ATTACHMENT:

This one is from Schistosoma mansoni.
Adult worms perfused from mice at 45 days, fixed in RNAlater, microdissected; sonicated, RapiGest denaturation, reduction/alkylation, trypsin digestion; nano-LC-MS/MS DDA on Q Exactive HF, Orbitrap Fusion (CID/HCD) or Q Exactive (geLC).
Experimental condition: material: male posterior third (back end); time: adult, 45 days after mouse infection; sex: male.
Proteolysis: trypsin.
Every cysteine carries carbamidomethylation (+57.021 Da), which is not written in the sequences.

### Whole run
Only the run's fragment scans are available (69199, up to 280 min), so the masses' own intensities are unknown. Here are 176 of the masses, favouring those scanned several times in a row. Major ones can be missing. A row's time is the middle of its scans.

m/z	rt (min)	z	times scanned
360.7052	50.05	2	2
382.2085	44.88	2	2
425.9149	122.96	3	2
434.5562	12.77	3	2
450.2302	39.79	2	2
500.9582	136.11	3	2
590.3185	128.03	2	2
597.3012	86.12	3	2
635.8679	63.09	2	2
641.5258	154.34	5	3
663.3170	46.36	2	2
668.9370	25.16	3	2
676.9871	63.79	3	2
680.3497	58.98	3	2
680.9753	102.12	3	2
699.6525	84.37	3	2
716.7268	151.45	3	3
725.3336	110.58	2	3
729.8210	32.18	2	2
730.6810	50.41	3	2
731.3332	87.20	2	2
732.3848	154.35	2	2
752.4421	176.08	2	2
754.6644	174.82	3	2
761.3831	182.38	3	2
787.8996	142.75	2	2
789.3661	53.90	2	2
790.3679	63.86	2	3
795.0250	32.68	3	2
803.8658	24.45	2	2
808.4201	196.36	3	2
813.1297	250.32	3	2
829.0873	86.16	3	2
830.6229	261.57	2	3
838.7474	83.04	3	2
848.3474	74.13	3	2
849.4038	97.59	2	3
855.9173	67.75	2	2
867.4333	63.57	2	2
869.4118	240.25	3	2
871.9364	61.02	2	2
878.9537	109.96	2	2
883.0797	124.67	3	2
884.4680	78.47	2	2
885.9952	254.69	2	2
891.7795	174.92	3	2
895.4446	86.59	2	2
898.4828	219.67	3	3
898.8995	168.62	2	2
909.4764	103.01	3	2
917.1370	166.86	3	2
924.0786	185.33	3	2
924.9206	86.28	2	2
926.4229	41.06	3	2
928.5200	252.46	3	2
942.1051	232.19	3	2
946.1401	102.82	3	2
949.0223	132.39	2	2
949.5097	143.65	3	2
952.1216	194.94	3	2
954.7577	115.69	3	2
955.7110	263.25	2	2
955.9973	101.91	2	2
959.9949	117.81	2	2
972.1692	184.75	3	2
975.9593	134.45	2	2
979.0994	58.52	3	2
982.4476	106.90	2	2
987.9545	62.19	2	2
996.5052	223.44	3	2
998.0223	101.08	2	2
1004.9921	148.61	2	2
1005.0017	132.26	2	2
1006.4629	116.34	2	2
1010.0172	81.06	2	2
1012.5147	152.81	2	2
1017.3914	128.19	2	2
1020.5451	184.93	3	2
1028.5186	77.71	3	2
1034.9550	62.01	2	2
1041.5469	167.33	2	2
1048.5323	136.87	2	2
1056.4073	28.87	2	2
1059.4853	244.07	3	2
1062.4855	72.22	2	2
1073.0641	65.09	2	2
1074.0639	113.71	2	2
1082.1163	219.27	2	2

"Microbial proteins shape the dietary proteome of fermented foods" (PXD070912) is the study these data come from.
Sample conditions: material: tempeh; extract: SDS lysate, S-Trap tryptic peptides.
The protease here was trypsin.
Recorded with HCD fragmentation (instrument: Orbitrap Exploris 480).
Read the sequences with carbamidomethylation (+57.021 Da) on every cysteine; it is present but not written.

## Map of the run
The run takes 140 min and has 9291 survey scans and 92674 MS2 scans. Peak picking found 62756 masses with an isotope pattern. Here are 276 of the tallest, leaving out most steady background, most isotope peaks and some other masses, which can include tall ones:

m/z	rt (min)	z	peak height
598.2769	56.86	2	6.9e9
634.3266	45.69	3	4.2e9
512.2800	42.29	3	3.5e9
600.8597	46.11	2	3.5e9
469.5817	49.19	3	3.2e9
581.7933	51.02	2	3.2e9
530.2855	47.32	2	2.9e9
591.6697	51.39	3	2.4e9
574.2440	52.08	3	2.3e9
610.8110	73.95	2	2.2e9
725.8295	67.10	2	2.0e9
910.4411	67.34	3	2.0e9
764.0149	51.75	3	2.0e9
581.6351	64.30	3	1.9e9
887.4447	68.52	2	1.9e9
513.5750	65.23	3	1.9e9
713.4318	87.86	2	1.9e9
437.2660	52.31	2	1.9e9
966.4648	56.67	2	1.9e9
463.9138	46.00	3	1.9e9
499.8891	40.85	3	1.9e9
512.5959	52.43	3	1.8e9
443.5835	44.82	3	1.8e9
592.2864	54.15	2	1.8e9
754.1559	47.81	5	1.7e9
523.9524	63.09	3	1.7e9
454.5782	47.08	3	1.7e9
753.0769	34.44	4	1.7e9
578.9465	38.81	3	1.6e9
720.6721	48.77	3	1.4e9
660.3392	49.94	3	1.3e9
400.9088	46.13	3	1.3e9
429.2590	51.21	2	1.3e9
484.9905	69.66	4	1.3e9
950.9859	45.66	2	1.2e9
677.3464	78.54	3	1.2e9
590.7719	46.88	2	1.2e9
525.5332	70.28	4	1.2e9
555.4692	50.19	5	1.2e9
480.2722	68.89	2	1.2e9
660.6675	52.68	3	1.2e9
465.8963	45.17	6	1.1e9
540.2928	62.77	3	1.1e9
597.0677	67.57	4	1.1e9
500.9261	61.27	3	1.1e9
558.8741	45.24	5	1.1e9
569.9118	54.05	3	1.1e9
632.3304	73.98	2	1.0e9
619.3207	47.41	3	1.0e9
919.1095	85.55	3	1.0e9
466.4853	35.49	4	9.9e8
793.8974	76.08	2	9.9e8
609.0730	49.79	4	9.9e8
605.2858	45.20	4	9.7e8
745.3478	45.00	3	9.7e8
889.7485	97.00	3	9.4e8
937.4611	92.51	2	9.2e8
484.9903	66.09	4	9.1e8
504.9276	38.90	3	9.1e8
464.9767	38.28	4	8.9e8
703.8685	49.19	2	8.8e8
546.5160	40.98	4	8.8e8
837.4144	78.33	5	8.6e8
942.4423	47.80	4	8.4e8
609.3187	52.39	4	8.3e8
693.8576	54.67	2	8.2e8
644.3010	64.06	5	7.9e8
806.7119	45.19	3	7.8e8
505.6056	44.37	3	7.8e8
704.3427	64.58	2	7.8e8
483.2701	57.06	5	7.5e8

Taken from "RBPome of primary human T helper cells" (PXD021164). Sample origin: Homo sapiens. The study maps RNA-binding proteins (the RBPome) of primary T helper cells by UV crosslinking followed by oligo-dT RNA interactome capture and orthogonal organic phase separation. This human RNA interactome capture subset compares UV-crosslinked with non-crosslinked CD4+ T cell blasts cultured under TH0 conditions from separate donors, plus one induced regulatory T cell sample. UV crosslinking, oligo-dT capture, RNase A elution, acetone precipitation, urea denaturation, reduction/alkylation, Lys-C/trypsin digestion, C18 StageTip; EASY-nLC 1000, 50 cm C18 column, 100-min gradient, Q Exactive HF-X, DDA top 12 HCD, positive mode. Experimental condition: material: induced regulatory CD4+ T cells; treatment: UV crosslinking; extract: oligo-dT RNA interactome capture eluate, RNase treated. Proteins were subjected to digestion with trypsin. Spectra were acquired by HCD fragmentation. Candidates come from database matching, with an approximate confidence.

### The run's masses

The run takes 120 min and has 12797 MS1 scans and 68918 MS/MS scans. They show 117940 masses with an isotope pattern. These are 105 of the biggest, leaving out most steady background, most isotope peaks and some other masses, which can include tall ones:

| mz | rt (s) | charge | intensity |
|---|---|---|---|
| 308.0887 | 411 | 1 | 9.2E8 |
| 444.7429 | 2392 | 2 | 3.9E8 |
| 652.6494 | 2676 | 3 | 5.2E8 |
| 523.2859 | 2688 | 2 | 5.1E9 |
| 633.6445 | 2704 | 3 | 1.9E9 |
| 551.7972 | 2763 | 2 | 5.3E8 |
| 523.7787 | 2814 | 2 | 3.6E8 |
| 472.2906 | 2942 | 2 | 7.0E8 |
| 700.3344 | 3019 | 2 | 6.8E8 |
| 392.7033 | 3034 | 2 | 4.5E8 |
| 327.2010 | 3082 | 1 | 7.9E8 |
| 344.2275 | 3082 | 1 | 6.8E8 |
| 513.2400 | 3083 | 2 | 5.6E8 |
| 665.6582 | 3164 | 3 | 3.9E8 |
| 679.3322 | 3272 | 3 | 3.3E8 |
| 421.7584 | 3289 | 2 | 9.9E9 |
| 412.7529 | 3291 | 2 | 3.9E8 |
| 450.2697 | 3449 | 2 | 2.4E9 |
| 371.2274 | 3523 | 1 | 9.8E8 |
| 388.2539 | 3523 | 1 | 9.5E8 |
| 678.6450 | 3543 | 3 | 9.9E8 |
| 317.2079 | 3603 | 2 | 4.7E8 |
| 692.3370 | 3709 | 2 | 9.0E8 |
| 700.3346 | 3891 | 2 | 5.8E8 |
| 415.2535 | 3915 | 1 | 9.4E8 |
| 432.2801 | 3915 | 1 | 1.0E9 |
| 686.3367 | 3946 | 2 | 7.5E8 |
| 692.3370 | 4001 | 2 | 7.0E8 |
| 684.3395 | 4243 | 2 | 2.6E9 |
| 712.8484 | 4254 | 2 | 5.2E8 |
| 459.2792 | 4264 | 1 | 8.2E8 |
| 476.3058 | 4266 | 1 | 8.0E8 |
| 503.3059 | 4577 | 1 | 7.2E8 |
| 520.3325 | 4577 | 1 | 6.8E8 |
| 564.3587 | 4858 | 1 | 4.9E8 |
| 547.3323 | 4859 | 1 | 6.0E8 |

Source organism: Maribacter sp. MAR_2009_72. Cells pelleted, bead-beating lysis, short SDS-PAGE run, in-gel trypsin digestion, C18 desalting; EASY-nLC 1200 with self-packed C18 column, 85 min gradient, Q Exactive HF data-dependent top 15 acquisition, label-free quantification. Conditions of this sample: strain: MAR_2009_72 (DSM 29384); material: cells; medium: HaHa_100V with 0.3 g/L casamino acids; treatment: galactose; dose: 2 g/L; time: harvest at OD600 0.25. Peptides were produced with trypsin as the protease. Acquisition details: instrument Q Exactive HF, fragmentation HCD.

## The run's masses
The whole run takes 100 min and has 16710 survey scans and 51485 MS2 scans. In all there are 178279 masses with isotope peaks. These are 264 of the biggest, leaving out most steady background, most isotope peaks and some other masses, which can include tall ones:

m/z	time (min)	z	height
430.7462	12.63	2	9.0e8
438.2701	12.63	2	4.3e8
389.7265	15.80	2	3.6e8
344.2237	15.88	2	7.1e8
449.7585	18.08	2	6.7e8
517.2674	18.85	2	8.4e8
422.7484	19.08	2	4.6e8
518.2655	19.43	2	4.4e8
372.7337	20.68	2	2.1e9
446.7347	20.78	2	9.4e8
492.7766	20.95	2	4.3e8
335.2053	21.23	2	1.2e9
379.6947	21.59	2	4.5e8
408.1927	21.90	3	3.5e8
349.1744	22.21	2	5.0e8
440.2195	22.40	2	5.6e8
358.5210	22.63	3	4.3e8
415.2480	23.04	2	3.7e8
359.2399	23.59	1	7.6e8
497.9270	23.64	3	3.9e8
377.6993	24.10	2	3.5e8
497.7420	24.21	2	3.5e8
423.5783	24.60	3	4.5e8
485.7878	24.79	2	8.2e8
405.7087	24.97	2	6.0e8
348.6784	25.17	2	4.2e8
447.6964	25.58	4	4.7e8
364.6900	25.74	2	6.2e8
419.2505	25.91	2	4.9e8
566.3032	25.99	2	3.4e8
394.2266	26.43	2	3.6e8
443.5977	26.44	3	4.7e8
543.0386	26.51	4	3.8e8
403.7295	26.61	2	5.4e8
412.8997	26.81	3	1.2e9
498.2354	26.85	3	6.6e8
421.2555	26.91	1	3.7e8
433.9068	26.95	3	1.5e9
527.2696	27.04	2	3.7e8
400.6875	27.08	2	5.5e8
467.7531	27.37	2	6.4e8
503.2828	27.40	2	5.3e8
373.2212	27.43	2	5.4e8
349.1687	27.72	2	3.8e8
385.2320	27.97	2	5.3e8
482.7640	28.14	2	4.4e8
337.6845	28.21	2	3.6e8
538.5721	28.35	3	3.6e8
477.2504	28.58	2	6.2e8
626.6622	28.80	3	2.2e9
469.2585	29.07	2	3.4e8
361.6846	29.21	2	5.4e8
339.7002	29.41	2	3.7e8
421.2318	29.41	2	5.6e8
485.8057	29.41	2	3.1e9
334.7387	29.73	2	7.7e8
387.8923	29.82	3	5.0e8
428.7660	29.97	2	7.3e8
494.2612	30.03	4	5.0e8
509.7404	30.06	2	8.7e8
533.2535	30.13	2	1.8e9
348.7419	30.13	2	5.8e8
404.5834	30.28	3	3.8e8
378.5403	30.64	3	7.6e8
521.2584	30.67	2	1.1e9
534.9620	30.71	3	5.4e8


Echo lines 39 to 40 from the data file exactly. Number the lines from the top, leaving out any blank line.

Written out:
808.4201	196.36	3	2
813.1297	250.32	3	2